Research finds way for 40pc thalassaemic children to lead normal life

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KARACHI: Around 40 per cent of thalassaemic children have finally found a panacea for their ailment in the shape of a Rs10 capsule which if used on a daily basis can offer them independence from blood transfusion, said an eminent haematologist on Friday.

“Our medicine is making wonders, putting lives on a normal footing and saving huge money and blood that has been spent on the efforts to save thalassaemia patients,” claimed Dr Saqib Hussain Ansari, the haematologist who has been running the Omair Sana Foundation charity for thalassaemic children for the past several years.

Take a look: ‘Rs10bn is spent annually on thalassaemia treatment’

He was speaking at a seminar on thalassaemia held at the foundation office. The event was part of several programmes organised by the medical fraternity and organisations to mark International Thalassaemia Day.

Thalassaemia is a hereditary disease in which children need fresh blood from donors after short intervals for their entire life, as their bodies are unable to produce haemoglobin, a vital part of blood to stay alive and healthy.

Dr Ansari said that the life of thalassaemic patients could be improved significantly with the use of this medicine, hydroxyurea (HU), which had been tested repeatedly with a success rate of 40pc. “We are highly relieved to announce the results of our latest tests on 3,000 children suffering from thalassaemia, which show around 40pc of children respond to the medicine positively and those young patients have now no need to transfuse blood every now and then,” he claimed.

The haematologist said the medical tests of the medicine were launched in 2003 with 23 patients. It was later expanded to 146 thalassaemic children when the results showed positive improvement in more than 40pc children. Now, he said, the ratio of the success remained around 40pc when HU was tested on 3,000 children with thalassaemia major.

Of the remaining 60pc children, said the expert, 30pc responded partially, with the result that the duration of their blood transfusion increased doubly. But the remaining 30pc children remained unreceptive to the medicine, he added.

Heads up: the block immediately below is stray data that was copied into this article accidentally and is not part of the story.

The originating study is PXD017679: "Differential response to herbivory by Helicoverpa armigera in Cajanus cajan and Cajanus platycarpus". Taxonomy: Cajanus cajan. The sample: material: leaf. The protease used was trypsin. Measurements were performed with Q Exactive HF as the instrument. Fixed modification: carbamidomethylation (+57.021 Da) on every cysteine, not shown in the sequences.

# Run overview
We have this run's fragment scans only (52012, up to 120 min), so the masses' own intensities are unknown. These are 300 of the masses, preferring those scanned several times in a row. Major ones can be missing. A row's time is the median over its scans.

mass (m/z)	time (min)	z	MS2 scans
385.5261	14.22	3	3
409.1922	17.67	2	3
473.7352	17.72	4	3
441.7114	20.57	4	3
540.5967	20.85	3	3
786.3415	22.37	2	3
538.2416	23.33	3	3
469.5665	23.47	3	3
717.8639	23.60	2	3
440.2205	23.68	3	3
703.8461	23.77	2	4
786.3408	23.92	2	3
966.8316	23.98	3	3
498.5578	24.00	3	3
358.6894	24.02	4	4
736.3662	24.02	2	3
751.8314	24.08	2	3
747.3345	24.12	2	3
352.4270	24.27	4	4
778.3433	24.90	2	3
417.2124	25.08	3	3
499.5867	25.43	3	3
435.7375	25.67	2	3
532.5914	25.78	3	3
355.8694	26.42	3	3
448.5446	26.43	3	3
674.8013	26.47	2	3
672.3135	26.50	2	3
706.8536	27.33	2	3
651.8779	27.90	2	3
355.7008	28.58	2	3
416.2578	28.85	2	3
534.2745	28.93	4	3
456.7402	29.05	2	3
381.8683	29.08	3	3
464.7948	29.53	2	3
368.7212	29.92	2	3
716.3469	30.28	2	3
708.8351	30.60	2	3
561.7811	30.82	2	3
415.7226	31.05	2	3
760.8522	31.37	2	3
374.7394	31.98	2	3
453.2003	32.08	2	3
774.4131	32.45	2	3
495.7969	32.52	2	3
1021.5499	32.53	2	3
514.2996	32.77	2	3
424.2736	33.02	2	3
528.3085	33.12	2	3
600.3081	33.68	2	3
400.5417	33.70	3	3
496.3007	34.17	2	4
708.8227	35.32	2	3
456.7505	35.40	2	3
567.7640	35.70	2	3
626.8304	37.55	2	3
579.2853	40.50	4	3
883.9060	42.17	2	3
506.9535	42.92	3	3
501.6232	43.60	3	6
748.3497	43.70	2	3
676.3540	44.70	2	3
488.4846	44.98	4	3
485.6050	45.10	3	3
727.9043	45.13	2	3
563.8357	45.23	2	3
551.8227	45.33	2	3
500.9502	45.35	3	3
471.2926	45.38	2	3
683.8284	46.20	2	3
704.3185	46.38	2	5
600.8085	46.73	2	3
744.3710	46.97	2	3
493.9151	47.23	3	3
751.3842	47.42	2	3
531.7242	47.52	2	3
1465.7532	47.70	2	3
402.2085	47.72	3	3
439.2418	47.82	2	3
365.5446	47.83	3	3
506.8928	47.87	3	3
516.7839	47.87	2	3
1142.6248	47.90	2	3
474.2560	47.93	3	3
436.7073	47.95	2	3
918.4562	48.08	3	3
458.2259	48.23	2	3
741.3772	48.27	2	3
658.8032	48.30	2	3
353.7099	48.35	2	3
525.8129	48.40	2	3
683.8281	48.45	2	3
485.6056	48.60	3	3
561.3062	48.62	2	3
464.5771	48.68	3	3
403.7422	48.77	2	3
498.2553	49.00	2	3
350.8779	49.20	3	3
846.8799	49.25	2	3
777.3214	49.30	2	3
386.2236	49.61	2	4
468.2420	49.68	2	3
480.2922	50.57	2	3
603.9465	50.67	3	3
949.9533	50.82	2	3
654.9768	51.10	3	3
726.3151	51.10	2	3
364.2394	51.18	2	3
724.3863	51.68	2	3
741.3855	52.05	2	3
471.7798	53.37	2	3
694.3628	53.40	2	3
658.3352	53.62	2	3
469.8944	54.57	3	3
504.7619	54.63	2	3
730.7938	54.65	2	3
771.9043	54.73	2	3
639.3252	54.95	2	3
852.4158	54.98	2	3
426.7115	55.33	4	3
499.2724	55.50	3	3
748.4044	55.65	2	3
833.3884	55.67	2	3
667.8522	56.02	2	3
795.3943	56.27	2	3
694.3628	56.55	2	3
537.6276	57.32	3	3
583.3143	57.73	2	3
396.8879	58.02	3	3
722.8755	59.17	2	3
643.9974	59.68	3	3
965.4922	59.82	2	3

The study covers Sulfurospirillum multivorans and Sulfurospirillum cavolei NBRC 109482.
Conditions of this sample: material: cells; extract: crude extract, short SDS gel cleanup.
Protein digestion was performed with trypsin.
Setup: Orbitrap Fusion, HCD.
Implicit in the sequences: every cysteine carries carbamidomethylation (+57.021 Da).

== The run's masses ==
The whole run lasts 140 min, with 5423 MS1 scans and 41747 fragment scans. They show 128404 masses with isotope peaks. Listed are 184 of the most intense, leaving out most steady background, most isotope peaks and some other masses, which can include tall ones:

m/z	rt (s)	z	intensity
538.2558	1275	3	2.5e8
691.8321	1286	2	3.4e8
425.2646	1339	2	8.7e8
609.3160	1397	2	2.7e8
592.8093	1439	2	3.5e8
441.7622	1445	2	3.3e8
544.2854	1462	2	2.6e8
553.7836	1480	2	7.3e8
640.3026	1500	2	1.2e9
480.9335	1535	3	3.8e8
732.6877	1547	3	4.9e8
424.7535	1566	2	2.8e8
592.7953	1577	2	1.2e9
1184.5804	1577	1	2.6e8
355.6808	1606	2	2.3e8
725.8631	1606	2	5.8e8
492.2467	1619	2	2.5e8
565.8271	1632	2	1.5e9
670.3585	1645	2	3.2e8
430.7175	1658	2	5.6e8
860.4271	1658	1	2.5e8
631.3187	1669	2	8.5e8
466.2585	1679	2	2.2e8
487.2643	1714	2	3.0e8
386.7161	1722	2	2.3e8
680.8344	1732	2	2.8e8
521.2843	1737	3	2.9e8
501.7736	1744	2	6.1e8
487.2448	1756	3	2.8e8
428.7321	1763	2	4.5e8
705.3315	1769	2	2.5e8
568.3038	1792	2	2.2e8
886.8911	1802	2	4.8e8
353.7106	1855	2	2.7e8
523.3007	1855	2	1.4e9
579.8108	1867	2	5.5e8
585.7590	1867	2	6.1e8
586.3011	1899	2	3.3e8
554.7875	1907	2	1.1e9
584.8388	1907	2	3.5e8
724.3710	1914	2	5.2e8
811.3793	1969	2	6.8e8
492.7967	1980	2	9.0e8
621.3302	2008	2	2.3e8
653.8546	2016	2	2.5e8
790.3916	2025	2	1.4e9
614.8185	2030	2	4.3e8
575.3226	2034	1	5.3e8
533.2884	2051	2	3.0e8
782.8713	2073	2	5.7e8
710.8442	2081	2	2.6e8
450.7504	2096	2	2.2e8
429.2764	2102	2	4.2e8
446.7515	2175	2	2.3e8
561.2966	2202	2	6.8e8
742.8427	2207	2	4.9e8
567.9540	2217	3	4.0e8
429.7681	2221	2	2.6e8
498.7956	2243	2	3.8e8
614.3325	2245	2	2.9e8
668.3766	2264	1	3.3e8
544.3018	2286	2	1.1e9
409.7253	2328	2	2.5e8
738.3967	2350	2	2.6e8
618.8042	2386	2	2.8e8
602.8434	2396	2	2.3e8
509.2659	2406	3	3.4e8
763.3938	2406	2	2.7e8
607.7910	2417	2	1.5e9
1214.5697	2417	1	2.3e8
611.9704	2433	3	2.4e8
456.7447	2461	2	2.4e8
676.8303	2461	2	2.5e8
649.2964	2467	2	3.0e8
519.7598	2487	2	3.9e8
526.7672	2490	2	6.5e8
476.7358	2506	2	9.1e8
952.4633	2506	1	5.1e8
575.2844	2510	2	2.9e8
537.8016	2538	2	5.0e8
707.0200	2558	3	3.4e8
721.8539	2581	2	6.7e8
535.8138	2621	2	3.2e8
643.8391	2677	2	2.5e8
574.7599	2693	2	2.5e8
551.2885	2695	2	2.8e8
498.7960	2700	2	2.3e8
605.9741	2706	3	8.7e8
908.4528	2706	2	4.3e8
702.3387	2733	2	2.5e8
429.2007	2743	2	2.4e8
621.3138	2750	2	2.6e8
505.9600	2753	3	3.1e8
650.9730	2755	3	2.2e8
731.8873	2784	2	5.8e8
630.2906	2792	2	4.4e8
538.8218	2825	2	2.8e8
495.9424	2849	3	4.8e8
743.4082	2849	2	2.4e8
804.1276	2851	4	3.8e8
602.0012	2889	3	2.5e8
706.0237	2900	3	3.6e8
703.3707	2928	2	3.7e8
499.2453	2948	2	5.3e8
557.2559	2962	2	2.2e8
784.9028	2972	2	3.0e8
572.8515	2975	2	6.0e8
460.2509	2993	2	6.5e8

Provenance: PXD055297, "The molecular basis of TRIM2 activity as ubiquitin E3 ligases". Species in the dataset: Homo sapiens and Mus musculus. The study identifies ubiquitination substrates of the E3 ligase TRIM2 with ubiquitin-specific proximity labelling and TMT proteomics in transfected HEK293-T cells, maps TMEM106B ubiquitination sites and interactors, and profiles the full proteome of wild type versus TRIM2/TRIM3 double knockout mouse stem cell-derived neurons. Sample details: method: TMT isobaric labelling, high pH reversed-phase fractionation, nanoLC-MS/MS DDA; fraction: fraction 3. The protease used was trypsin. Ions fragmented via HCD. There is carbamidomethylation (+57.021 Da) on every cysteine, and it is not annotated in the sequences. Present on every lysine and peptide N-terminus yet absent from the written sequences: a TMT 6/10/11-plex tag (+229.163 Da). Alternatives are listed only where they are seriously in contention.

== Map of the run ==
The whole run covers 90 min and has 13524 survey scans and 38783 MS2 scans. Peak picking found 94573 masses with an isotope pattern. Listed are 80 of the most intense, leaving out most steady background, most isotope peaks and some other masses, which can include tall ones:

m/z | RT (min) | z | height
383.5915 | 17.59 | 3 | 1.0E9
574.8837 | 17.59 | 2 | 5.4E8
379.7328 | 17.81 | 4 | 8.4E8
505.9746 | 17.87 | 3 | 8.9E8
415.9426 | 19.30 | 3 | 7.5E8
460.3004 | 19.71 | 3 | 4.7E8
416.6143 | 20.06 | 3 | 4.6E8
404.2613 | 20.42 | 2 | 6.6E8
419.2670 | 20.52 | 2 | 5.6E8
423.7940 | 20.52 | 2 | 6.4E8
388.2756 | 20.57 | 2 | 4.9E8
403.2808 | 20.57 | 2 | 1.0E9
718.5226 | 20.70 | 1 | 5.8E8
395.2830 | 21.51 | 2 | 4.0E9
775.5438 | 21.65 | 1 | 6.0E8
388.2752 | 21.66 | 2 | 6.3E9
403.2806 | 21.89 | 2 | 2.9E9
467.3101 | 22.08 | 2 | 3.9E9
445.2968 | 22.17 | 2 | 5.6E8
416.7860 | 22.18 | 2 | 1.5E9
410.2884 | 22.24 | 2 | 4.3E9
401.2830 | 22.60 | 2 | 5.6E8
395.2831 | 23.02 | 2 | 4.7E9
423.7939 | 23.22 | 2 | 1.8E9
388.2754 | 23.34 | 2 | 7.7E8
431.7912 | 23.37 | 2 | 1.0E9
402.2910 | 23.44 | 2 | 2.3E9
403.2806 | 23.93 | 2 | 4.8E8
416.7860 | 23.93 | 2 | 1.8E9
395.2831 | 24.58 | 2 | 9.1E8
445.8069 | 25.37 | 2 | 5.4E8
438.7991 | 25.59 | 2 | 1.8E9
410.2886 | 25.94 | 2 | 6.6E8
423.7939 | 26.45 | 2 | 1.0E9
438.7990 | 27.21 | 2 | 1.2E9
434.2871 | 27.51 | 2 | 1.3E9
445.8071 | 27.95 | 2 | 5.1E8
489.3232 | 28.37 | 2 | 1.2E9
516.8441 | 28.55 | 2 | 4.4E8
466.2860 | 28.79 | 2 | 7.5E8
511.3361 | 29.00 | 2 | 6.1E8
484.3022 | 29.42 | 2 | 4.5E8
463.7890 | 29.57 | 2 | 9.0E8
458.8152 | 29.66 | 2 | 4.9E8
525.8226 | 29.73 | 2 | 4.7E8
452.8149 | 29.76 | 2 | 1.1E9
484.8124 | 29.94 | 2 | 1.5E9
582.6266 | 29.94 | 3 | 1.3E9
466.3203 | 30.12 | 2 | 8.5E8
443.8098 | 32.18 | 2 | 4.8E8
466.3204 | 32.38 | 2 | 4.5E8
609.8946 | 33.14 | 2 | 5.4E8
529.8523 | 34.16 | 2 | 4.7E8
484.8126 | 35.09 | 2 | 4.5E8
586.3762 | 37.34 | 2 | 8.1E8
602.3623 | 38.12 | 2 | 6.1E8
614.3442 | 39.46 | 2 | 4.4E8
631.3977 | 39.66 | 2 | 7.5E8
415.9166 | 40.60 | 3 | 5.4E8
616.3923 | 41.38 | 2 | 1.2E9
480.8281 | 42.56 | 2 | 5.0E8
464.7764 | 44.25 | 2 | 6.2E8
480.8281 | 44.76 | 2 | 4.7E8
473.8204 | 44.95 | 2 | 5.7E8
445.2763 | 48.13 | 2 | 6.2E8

“It is because of genetics,” he explained, “we have identified certain genes in thalassaemic children that are chiefly responsible for the response to HU — completely or partially — or not, yet the results show we can give normal life to 40pc of our thalassaemic children and reduce pain of transfusion to half of the remaining.”

Dr Ansari said he found during his research work that the use of HU ended the dependence of blood transfusion in 40 per cent of 146 children suffering from blood disorders due to six of 17 genetic disorders that resulted in thalassaemia major. The drug reduced the dependence of 39 per cent children on blood transfusion to half, while it remained ineffective in remaining 20 to 21 per cent patients, he said.

The research work, initiated in 2003, was carried out at the National Institute of Blood Diseases (NIBD) where children with genetic blood disorders are brought for treatment.

Dr Ansari said he had got two papers on his research published in US Journal of Paediatric Haematology and Oncology in 2007 and 2011.

After more than 10 years of hectic research, he said, it was discovered that the drug was effective in children suffering from thalassaemia due to six of the total 17 genetic disorders that caused thalassaemia and some other genetic blood disorders.

“I have completed my PhD on the same topic and my research revealed that use of this drug can end or minimize dependence of blood in most of the children,” he said.

He said the use of HU did not result in increasing the size of spleen or livers of affected patients.

According to him, hydroxyurea is an FDA-approved drug for patients suffering from sickle cell anaemia and is being used in the US for the past 20 years. He said that the use of this drug also produced very encouraging results in Iran and India.

He said that the anti-neoplastic drug improved the health of thalassaemic children, who were given the drug, as their weight and appetite improved while their interest in playing and other healthy activities also enhanced.

His research showed that in Pakistan, 37 per cent patients were found with both alpha and beta thalassaemia disorders.

“Every year, 6,000 patients with beta thalassaemia are born in Pakistan, while there are around 9.8 million carriers of this disease in the country,” he said.

“If the new drug is applied to thalassaemia children,” said the haematologist, “Rs12 billion and 500,000 blood bags can be saved annually.”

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